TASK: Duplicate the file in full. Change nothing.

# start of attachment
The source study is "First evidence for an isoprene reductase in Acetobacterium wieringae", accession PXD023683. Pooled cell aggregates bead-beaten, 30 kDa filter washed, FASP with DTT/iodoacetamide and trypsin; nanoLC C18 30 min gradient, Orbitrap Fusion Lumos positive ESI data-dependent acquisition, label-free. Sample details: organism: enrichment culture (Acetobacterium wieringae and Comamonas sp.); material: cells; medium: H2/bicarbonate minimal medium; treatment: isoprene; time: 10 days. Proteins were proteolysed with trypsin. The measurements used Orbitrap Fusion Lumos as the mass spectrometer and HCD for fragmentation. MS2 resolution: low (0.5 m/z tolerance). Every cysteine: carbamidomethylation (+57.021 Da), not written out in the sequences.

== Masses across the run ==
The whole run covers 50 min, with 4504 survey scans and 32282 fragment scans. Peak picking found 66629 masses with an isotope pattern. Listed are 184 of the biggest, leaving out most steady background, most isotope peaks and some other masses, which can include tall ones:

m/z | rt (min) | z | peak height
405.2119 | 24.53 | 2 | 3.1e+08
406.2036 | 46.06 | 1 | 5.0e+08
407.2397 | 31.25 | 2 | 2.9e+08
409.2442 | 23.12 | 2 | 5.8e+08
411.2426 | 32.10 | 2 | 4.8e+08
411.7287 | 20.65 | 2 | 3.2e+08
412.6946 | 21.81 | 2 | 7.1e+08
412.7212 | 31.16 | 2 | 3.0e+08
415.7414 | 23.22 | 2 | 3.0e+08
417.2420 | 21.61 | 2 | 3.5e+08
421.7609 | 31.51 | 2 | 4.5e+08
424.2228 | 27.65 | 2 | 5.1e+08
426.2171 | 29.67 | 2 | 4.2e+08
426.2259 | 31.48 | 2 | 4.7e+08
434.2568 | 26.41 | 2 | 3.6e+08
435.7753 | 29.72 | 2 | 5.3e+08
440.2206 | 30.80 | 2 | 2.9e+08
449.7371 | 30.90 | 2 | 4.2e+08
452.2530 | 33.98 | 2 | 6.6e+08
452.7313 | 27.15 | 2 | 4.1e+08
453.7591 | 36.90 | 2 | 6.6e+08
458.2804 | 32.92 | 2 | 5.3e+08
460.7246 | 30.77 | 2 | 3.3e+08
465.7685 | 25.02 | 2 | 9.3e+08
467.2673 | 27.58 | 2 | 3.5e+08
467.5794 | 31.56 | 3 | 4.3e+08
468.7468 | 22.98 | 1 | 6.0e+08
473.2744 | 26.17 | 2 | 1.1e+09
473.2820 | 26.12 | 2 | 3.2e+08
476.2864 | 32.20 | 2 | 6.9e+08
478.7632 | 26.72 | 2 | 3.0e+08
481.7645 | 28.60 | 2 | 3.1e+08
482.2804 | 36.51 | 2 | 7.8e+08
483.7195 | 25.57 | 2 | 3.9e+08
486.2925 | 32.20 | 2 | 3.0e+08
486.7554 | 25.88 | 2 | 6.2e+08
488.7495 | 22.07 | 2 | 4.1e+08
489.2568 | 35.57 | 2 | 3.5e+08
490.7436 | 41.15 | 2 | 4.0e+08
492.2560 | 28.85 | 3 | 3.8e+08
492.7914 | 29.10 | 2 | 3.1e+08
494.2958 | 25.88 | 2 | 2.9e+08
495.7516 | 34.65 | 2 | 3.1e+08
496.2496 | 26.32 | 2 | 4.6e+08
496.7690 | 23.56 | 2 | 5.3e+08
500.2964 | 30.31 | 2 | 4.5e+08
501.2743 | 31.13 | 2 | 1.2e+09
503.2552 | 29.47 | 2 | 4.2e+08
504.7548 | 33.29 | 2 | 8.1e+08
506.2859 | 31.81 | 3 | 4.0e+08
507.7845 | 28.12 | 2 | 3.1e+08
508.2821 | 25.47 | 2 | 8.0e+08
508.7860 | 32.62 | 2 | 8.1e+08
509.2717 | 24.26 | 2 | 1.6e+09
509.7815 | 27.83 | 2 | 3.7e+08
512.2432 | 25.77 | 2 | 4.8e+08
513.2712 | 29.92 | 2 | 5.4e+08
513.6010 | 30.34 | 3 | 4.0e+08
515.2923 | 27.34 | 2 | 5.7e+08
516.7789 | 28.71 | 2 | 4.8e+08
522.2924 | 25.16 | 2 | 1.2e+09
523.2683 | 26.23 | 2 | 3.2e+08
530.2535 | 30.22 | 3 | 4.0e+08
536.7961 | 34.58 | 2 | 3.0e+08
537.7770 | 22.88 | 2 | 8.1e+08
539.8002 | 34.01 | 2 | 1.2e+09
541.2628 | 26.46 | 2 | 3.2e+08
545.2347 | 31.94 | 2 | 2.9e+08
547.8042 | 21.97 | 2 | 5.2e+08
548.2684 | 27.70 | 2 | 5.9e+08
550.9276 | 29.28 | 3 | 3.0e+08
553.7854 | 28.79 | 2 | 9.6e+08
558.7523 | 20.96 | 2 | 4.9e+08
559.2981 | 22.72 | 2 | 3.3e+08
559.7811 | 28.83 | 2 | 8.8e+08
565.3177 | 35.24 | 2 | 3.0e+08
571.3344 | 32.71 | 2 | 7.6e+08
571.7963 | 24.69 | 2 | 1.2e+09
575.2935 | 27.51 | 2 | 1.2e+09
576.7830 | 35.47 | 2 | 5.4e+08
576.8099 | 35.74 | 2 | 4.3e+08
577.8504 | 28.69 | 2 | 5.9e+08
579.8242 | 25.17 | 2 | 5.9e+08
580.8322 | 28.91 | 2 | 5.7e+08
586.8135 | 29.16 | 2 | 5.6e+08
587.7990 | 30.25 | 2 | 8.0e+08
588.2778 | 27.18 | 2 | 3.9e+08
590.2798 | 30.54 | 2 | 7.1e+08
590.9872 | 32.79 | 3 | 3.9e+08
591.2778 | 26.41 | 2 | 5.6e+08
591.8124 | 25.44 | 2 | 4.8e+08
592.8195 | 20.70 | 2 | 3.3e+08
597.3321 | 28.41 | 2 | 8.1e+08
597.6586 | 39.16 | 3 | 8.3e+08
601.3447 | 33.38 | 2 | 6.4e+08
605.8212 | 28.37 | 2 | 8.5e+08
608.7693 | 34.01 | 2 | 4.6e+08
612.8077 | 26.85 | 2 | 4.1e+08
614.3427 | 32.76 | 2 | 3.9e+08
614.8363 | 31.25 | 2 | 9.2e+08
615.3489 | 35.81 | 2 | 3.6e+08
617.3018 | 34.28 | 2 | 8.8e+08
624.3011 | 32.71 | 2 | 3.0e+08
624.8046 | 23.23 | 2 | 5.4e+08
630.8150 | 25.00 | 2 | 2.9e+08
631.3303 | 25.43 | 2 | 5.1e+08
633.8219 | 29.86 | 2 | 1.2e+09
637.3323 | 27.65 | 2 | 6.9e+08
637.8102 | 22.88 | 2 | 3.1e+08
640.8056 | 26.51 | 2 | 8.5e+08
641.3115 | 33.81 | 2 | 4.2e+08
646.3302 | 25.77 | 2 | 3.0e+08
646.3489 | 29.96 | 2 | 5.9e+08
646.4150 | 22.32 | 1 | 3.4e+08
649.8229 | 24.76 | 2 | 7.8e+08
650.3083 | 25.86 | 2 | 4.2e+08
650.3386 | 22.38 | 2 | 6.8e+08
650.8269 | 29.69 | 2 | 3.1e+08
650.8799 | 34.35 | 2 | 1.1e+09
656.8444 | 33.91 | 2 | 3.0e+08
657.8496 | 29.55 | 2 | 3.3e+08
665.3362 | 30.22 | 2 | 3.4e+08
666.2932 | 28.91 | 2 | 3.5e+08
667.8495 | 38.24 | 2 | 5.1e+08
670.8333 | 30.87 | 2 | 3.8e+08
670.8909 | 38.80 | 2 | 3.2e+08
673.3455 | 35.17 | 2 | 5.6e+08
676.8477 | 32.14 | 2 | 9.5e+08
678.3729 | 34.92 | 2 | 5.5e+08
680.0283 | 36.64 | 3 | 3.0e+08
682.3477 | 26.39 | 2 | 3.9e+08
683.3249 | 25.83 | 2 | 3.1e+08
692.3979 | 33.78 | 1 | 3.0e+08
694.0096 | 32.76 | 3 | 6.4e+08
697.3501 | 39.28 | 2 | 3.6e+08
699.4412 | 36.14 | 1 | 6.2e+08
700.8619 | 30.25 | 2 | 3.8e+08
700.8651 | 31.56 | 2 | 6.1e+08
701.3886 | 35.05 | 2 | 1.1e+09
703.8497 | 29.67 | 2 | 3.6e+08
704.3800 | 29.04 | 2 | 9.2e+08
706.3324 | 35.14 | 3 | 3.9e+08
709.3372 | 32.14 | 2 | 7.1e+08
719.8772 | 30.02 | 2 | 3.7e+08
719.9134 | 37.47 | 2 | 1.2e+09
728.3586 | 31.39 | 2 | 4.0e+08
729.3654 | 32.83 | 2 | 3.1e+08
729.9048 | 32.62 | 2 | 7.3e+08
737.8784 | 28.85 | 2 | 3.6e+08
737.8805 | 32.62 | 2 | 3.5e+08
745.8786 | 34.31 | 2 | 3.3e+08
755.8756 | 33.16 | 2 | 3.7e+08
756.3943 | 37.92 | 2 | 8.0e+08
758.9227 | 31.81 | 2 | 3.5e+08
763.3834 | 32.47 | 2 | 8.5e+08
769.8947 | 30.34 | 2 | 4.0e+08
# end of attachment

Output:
The source study is "First evidence for an isoprene reductase in Acetobacterium wieringae", accession PXD023683. Pooled cell aggregates bead-beaten, 30 kDa filter washed, FASP with DTT/iodoacetamide and trypsin; nanoLC C18 30 min gradient, Orbitrap Fusion Lumos positive ESI data-dependent acquisition, label-free. Sample details: organism: enrichment culture (Acetobacterium wieringae and Comamonas sp.); material: cells; medium: H2/bicarbonate minimal medium; treatment: isoprene; time: 10 days. Proteins were proteolysed with trypsin. The measurements used Orbitrap Fusion Lumos as the mass spectrometer and HCD for fragmentation. MS2 resolution: low (0.5 m/z tolerance). Every cysteine: carbamidomethylation (+57.021 Da), not written out in the sequences.

== Masses across the run ==
The whole run covers 50 min, with 4504 survey scans and 32282 fragment scans. Peak picking found 66629 masses with an isotope pattern. Listed are 184 of the biggest, leaving out most steady background, most isotope peaks and some other masses, which can include tall ones:

m/z | rt (min) | z | peak height
405.2119 | 24.53 | 2 | 3.1e+08
406.2036 | 46.06 | 1 | 5.0e+08
407.2397 | 31.25 | 2 | 2.9e+08
409.2442 | 23.12 | 2 | 5.8e+08
411.2426 | 32.10 | 2 | 4.8e+08
411.7287 | 20.65 | 2 | 3.2e+08
412.6946 | 21.81 | 2 | 7.1e+08
412.7212 | 31.16 | 2 | 3.0e+08
415.7414 | 23.22 | 2 | 3.0e+08
417.2420 | 21.61 | 2 | 3.5e+08
421.7609 | 31.51 | 2 | 4.5e+08
424.2228 | 27.65 | 2 | 5.1e+08
426.2171 | 29.67 | 2 | 4.2e+08
426.2259 | 31.48 | 2 | 4.7e+08
434.2568 | 26.41 | 2 | 3.6e+08
435.7753 | 29.72 | 2 | 5.3e+08
440.2206 | 30.80 | 2 | 2.9e+08
449.7371 | 30.90 | 2 | 4.2e+08
452.2530 | 33.98 | 2 | 6.6e+08
452.7313 | 27.15 | 2 | 4.1e+08
453.7591 | 36.90 | 2 | 6.6e+08
458.2804 | 32.92 | 2 | 5.3e+08
460.7246 | 30.77 | 2 | 3.3e+08
465.7685 | 25.02 | 2 | 9.3e+08
467.2673 | 27.58 | 2 | 3.5e+08
467.5794 | 31.56 | 3 | 4.3e+08
468.7468 | 22.98 | 1 | 6.0e+08
473.2744 | 26.17 | 2 | 1.1e+09
473.2820 | 26.12 | 2 | 3.2e+08
476.2864 | 32.20 | 2 | 6.9e+08
478.7632 | 26.72 | 2 | 3.0e+08
481.7645 | 28.60 | 2 | 3.1e+08
482.2804 | 36.51 | 2 | 7.8e+08
483.7195 | 25.57 | 2 | 3.9e+08
486.2925 | 32.20 | 2 | 3.0e+08
486.7554 | 25.88 | 2 | 6.2e+08
488.7495 | 22.07 | 2 | 4.1e+08
489.2568 | 35.57 | 2 | 3.5e+08
490.7436 | 41.15 | 2 | 4.0e+08
492.2560 | 28.85 | 3 | 3.8e+08
492.7914 | 29.10 | 2 | 3.1e+08
494.2958 | 25.88 | 2 | 2.9e+08
495.7516 | 34.65 | 2 | 3.1e+08
496.2496 | 26.32 | 2 | 4.6e+08
496.7690 | 23.56 | 2 | 5.3e+08
500.2964 | 30.31 | 2 | 4.5e+08
501.2743 | 31.13 | 2 | 1.2e+09
503.2552 | 29.47 | 2 | 4.2e+08
504.7548 | 33.29 | 2 | 8.1e+08
506.2859 | 31.81 | 3 | 4.0e+08
507.7845 | 28.12 | 2 | 3.1e+08
508.2821 | 25.47 | 2 | 8.0e+08
508.7860 | 32.62 | 2 | 8.1e+08
509.2717 | 24.26 | 2 | 1.6e+09
509.7815 | 27.83 | 2 | 3.7e+08
512.2432 | 25.77 | 2 | 4.8e+08
513.2712 | 29.92 | 2 | 5.4e+08
513.6010 | 30.34 | 3 | 4.0e+08
515.2923 | 27.34 | 2 | 5.7e+08
516.7789 | 28.71 | 2 | 4.8e+08
522.2924 | 25.16 | 2 | 1.2e+09
523.2683 | 26.23 | 2 | 3.2e+08
530.2535 | 30.22 | 3 | 4.0e+08
536.7961 | 34.58 | 2 | 3.0e+08
537.7770 | 22.88 | 2 | 8.1e+08
539.8002 | 34.01 | 2 | 1.2e+09
541.2628 | 26.46 | 2 | 3.2e+08
545.2347 | 31.94 | 2 | 2.9e+08
547.8042 | 21.97 | 2 | 5.2e+08
548.2684 | 27.70 | 2 | 5.9e+08
550.9276 | 29.28 | 3 | 3.0e+08
553.7854 | 28.79 | 2 | 9.6e+08
558.7523 | 20.96 | 2 | 4.9e+08
559.2981 | 22.72 | 2 | 3.3e+08
559.7811 | 28.83 | 2 | 8.8e+08
565.3177 | 35.24 | 2 | 3.0e+08
571.3344 | 32.71 | 2 | 7.6e+08
571.7963 | 24.69 | 2 | 1.2e+09
575.2935 | 27.51 | 2 | 1.2e+09
576.7830 | 35.47 | 2 | 5.4e+08
576.8099 | 35.74 | 2 | 4.3e+08
577.8504 | 28.69 | 2 | 5.9e+08
579.8242 | 25.17 | 2 | 5.9e+08
580.8322 | 28.91 | 2 | 5.7e+08
586.8135 | 29.16 | 2 | 5.6e+08
587.7990 | 30.25 | 2 | 8.0e+08
588.2778 | 27.18 | 2 | 3.9e+08
590.2798 | 30.54 | 2 | 7.1e+08
590.9872 | 32.79 | 3 | 3.9e+08
591.2778 | 26.41 | 2 | 5.6e+08
591.8124 | 25.44 | 2 | 4.8e+08
592.8195 | 20.70 | 2 | 3.3e+08
597.3321 | 28.41 | 2 | 8.1e+08
597.6586 | 39.16 | 3 | 8.3e+08
601.3447 | 33.38 | 2 | 6.4e+08
605.8212 | 28.37 | 2 | 8.5e+08
608.7693 | 34.01 | 2 | 4.6e+08
612.8077 | 26.85 | 2 | 4.1e+08
614.3427 | 32.76 | 2 | 3.9e+08
614.8363 | 31.25 | 2 | 9.2e+08
615.3489 | 35.81 | 2 | 3.6e+08
617.3018 | 34.28 | 2 | 8.8e+08
624.3011 | 32.71 | 2 | 3.0e+08
624.8046 | 23.23 | 2 | 5.4e+08
630.8150 | 25.00 | 2 | 2.9e+08
631.3303 | 25.43 | 2 | 5.1e+08
633.8219 | 29.86 | 2 | 1.2e+09
637.3323 | 27.65 | 2 | 6.9e+08
637.8102 | 22.88 | 2 | 3.1e+08
640.8056 | 26.51 | 2 | 8.5e+08
641.3115 | 33.81 | 2 | 4.2e+08
646.3302 | 25.77 | 2 | 3.0e+08
646.3489 | 29.96 | 2 | 5.9e+08
646.4150 | 22.32 | 1 | 3.4e+08
649.8229 | 24.76 | 2 | 7.8e+08
650.3083 | 25.86 | 2 | 4.2e+08
650.3386 | 22.38 | 2 | 6.8e+08
650.8269 | 29.69 | 2 | 3.1e+08
650.8799 | 34.35 | 2 | 1.1e+09
656.8444 | 33.91 | 2 | 3.0e+08
657.8496 | 29.55 | 2 | 3.3e+08
665.3362 | 30.22 | 2 | 3.4e+08
666.2932 | 28.91 | 2 | 3.5e+08
667.8495 | 38.24 | 2 | 5.1e+08
670.8333 | 30.87 | 2 | 3.8e+08
670.8909 | 38.80 | 2 | 3.2e+08
673.3455 | 35.17 | 2 | 5.6e+08
676.8477 | 32.14 | 2 | 9.5e+08
678.3729 | 34.92 | 2 | 5.5e+08
680.0283 | 36.64 | 3 | 3.0e+08
682.3477 | 26.39 | 2 | 3.9e+08
683.3249 | 25.83 | 2 | 3.1e+08
692.3979 | 33.78 | 1 | 3.0e+08
694.0096 | 32.76 | 3 | 6.4e+08
697.3501 | 39.28 | 2 | 3.6e+08
699.4412 | 36.14 | 1 | 6.2e+08
700.8619 | 30.25 | 2 | 3.8e+08
700.8651 | 31.56 | 2 | 6.1e+08
701.3886 | 35.05 | 2 | 1.1e+09
703.8497 | 29.67 | 2 | 3.6e+08
704.3800 | 29.04 | 2 | 9.2e+08
706.3324 | 35.14 | 3 | 3.9e+08
709.3372 | 32.14 | 2 | 7.1e+08
719.8772 | 30.02 | 2 | 3.7e+08
719.9134 | 37.47 | 2 | 1.2e+09
728.3586 | 31.39 | 2 | 4.0e+08
729.3654 | 32.83 | 2 | 3.1e+08
729.9048 | 32.62 | 2 | 7.3e+08
737.8784 | 28.85 | 2 | 3.6e+08
737.8805 | 32.62 | 2 | 3.5e+08
745.8786 | 34.31 | 2 | 3.3e+08
755.8756 | 33.16 | 2 | 3.7e+08
756.3943 | 37.92 | 2 | 8.0e+08
758.9227 | 31.81 | 2 | 3.5e+08
763.3834 | 32.47 | 2 | 8.5e+08
769.8947 | 30.34 | 2 | 4.0e+08